List of regional beverages of the United States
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|Image||Drink Name||Associated Region||Description|
|Ale-8-One||Kentucky||A ginger and citrus blend, containing less carbonation and fewer calories than conventional soda, Ale-8-One was first sold in 1920s Prohibition-era Kentucky—according to the company, thirsty locals used it as a mixer to improve the taste of bootleg liquor. Often abbreviated as Ale-8, the name Ale-8-One is itself a pun on the original title; it was originally called "A Late One" after a contest was held at a county fair to name the beverage.|
|Apple Beer||Utah||Non-alcoholic and uncaffeinated, this Salt Lake City brew is an American variant of the Bavarian Fassbrause. It's commonly used as a non-alcoholic alternative for celebratory toasts (in Utah, religious abstinence from both alcohol and caffeine is not uncommon).|
|Birch Beer||Northeastern United States||A carbonated soft drink made from herbal extracts and birch bark or sap.|
|Boost!||New Jersey (especially Burlington County)||Not to be confused with a similarly named meal replacement drink, Boost! is a non-carbonated fruit syrup first sold in 1913 under the name Tak-Aboost. Boost! has been described as having a taste like "flat Coke." While it can be hard to find on store shelves outside of South Jersey, the company ships thousands of gallons worldwide each year.|
|Boston Cooler||Detroit||Boston Coolers might be mistaken for a Massachusetts invention, but they were invented in the Boston-Edison neighborhood of Detroit. They are made with softened vanilla ice cream and ginger ale—purists insist on the local Michigan brand Vernors. Unlike a traditional ice cream float, Boston Coolers are blended thick like a milkshake.|
|Cel-Ray||New York City and Florida||First produced in 19th-century Brooklyn, Cel-Ray is a kosher, carbonated celery-flavored soft drink. Derived from celery seed extract, it's commonly found in Jewish delicatessens in New York City and South Florida.|
|Cheerwine||North Carolina||A cherry-flavored soft drink that has been made by the Carolina Beverage Corporation since 1917.|
|Chicory Coffee||New Orleans||In the 1840s, the port of New Orleans was America's second-largest importer of coffee (after New York). When Union naval blockades interrupted the flow of coffee into Confederate New Orleans during the American Civil War, Louisianans began to add chicory root to their coffee as a substitute—thus starting a tradition that continues to this day.|
|Coca-Cola and Peanuts||Southern United States||This Southern recipe is a simple one: open a glass of Coca-Cola and just drop a few shelled, salted peanuts into the bottle. The sweetness of the soda pairs with the salt from the peanuts.|
|Coffee milk||The official state drink of Rhode Island||A drink made by mixing coffee syrup or coffee extract and milk together|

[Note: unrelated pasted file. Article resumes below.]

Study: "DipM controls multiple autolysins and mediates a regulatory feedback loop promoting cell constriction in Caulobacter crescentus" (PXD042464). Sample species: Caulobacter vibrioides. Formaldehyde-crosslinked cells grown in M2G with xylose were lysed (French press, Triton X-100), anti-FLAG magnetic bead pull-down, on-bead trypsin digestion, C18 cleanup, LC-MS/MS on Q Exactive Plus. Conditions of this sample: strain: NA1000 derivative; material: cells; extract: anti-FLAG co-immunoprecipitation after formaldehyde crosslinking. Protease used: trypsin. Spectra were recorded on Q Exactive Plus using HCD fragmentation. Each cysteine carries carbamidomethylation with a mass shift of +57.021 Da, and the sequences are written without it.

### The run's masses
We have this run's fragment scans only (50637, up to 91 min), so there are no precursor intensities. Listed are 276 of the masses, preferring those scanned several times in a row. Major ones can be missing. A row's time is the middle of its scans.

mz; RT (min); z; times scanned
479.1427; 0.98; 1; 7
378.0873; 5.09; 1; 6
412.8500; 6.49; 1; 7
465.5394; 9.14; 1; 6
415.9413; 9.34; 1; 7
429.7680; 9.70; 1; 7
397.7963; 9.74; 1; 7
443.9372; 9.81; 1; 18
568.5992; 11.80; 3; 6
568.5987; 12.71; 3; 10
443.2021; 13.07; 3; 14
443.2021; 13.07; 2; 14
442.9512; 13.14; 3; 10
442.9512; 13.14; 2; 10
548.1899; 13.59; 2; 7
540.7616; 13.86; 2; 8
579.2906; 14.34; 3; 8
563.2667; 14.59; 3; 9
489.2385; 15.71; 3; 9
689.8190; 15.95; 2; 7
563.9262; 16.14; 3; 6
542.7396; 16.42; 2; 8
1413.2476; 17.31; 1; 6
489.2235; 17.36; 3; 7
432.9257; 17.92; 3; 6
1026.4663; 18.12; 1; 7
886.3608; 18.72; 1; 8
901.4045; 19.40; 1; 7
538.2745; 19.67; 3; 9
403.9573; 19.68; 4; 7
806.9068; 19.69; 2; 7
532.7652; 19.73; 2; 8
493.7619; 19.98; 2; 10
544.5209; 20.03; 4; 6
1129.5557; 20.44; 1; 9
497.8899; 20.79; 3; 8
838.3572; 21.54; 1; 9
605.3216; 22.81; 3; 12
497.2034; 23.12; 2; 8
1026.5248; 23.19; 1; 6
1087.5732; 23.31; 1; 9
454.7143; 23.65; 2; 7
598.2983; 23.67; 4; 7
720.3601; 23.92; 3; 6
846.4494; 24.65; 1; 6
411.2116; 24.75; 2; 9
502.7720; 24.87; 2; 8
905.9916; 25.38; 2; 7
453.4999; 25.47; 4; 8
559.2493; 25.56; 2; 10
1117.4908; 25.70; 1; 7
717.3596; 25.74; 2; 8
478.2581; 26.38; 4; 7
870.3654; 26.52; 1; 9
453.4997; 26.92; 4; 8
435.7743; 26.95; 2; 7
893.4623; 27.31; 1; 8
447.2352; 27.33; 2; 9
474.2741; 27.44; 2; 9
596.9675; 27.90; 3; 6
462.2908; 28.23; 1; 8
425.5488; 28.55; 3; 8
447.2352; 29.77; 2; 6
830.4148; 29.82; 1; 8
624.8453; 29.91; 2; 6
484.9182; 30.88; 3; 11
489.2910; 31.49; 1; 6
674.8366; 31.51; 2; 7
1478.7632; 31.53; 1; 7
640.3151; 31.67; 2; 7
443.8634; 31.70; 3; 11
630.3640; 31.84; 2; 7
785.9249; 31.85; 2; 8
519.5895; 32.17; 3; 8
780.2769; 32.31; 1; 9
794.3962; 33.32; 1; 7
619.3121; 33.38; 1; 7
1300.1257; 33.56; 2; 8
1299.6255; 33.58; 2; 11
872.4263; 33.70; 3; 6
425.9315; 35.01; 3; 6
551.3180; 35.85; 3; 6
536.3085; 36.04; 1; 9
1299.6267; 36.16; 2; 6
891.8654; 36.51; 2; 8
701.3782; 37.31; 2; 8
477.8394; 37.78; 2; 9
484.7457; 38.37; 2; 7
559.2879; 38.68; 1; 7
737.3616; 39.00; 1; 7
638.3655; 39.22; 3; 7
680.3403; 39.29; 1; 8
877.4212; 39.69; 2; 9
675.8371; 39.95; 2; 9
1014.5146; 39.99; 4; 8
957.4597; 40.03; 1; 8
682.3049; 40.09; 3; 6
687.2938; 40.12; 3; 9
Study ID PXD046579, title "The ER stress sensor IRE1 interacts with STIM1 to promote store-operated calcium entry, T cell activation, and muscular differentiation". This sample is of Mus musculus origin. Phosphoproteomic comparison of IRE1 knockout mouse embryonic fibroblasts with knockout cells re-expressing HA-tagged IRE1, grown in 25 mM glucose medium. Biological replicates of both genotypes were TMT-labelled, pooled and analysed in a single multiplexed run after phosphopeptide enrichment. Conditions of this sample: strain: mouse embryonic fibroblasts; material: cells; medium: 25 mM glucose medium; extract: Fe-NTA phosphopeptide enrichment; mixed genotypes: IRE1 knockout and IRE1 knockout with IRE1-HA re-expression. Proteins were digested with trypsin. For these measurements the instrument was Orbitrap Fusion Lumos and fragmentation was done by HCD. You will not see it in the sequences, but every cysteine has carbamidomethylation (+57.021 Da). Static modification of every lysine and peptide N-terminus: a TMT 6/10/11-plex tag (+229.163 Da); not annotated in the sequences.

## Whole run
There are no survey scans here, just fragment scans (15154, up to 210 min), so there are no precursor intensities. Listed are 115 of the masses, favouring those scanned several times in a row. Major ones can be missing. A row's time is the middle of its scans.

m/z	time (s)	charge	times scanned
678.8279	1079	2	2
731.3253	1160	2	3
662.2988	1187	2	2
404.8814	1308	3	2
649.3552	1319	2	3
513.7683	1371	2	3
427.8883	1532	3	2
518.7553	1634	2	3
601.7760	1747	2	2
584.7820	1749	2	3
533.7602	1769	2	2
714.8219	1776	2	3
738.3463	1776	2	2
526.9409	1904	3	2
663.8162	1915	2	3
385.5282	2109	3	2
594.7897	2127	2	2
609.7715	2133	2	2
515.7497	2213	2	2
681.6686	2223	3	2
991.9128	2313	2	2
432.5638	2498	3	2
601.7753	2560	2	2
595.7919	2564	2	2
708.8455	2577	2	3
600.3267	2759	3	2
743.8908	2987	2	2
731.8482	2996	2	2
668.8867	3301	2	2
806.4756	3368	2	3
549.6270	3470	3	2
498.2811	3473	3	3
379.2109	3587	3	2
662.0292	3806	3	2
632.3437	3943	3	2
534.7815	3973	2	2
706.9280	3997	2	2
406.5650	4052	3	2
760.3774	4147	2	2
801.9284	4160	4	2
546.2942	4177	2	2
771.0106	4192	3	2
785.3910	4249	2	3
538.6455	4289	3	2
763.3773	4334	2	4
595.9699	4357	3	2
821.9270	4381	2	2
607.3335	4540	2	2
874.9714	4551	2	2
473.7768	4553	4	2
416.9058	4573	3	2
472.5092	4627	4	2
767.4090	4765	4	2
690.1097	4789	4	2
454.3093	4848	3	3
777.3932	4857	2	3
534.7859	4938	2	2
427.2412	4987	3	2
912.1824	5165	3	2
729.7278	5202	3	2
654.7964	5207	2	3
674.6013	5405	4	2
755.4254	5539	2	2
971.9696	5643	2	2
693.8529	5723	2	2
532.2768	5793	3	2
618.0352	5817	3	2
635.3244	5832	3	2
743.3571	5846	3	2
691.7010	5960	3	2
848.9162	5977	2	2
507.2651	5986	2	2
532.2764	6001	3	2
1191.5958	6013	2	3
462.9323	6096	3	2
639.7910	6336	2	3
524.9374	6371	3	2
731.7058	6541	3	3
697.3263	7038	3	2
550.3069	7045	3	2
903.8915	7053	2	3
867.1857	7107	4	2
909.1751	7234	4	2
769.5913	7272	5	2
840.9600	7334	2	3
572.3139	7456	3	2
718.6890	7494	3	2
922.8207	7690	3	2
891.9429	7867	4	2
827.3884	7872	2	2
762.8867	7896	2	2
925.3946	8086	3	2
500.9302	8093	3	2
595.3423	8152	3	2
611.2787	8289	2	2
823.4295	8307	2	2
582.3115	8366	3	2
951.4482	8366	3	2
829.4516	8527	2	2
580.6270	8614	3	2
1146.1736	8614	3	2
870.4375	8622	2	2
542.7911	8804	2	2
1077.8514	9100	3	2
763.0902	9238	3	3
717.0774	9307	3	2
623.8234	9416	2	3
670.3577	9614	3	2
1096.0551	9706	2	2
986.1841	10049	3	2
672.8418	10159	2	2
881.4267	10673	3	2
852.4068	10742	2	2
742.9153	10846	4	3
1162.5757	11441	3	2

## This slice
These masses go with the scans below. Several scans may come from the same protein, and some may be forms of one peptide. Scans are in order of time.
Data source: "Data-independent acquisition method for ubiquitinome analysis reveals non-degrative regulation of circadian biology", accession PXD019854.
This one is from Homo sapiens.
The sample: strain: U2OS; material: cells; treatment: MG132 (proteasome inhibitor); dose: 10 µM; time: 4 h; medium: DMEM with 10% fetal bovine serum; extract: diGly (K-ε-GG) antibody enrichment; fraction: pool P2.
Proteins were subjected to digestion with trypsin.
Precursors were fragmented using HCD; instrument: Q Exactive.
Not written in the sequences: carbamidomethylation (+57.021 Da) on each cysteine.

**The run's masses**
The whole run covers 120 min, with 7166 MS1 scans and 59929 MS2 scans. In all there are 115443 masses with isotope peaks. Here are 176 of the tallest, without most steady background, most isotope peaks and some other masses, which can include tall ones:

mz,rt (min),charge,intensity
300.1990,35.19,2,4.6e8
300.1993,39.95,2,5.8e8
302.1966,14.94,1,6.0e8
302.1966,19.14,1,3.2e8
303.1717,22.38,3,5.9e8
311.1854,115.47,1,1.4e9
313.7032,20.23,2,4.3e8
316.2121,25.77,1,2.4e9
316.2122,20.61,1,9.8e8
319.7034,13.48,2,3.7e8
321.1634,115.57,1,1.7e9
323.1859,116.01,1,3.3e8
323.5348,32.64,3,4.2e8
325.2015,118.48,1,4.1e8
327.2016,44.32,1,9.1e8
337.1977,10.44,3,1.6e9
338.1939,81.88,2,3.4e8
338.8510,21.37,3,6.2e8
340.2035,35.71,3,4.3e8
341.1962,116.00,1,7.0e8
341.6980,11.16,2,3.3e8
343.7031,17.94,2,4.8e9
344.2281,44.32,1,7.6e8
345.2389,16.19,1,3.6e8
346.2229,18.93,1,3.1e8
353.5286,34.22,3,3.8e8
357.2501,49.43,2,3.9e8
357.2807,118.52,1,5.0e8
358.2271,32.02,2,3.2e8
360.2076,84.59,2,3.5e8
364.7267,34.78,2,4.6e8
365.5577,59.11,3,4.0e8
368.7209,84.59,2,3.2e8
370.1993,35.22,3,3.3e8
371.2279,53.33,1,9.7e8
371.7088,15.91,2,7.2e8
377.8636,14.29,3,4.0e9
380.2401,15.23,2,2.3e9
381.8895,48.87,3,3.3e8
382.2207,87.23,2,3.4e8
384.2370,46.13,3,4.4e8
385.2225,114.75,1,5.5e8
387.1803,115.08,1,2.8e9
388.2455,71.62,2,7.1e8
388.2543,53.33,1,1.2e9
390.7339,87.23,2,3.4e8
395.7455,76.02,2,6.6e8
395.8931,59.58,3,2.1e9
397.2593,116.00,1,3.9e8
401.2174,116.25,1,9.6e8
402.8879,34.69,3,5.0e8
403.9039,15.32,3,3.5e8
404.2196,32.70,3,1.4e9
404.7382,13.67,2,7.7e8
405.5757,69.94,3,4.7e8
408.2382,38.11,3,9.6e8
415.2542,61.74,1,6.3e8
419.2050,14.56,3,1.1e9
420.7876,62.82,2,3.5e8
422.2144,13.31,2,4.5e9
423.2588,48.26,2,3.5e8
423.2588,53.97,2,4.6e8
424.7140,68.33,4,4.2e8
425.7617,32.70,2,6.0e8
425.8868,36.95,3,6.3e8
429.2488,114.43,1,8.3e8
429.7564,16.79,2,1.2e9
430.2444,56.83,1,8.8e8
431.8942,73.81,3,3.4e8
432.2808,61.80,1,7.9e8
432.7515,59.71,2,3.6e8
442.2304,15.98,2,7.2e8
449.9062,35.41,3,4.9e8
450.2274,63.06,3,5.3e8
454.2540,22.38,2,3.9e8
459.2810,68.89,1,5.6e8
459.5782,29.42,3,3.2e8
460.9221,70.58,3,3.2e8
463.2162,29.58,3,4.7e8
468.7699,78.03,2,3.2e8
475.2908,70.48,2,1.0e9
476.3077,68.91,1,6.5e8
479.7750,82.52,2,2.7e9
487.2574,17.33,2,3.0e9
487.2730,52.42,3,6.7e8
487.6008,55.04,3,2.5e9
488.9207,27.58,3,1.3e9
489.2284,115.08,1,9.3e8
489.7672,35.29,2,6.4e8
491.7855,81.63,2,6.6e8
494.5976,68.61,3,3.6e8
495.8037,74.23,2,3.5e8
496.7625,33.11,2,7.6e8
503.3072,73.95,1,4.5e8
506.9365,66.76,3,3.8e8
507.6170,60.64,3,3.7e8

|Date shake||Palm Springs, California & Coachella Valley||A milkshake made with dates; the local climate is ideal for growing date palm trees.|
|Dr. Enuf||Tennessee||Dr. Enuf is a vitamin-enriched lemon-lime soft drink that is widely available in the Tri-Cities of Northeast Tennessee.|
|Dr. Nut||New Orleans||No longer in production, Dr. Nut was a New Orleans soft drink with a distinct almond flavor, similar to Amaretto. It was immortalized in John Kennedy O'Toole's novel A Confederacy of Dunces as Ignatius J. Reilly's favorite beverage.|
|Egg cream||New York City||Made with neither eggs nor cream, this fountain beverage was invented in Brooklyn and is usually made with chocolate syrup, seltzer and milk.|
|Faygo||Michigan, Midwestern United States, Mid-Atlantic (United States) and South Central United States||A soft drink manufactured in Detroit that has been mentioned in several rap songs, most notably by Insane Clown Posse.|
|Grapico||Alabama||Grapico is a caffeine-free, artificially flavored carbonated soft drink with a purple color and a grape taste sold in the Southeastern United States since 1916—but it's particularly associated with its home state of Alabama. Grapico is mentioned in Fried Green Tomatoes at the Whistle Stop Cafe, 1987 best selling novel by Fannie Flagg.|
|Green Chile Lemonade||New Mexico||Green chile is an integral component of New Mexico's cuisine—so much so that you can even find lemonade with green chile in it.|
|Green River||Illinois||Green River is frequently marketed as a nostalgia item, and its sales increase in March due to the association of the color green with St. Patrick's Day (when the Chicago River turns into a literal green river.) While not widely commercially available, it can be purchased at some Chicago area restaurants and retailers. According to Creedence Clearwater Revival frontman John Fogerty, this drink was the inspiration for the song Green River.|
|Ironport||Intermountain West states including Utah, Idaho, Montana, Wyoming, and Nevada.||Described as somewhat of a cross between root beer and Caribbean spices, or root beer and cream soda, ironport (or iron port) is a style of beverage created in the early 20th century and still available at soda fountains in the Western United States.|
|Kona Coffee||Hawaii||Kona coffee is the market name for coffee (Coffea arabica) cultivated on the slopes of Hualalai and Mauna Loa in the North and South Kona Districts of the Big Island of Hawaii. It is one of the most expensive coffees in the world. According to Hawaiian law, only coffee from the Kona Districts can be described as "Kona." Because of the rarity and price of Kona coffee, some retailers sell "Kona Blends"—which are often the minimum required 10% Kona coffee and 90% cheaper imported beans. Some retailers use terms such as "Kona Roast" or "Kona Style," but to be considered authentic Kona coffee, the state of Hawaii's labeling laws require the prominent display of the words "100% Kona Coffee".|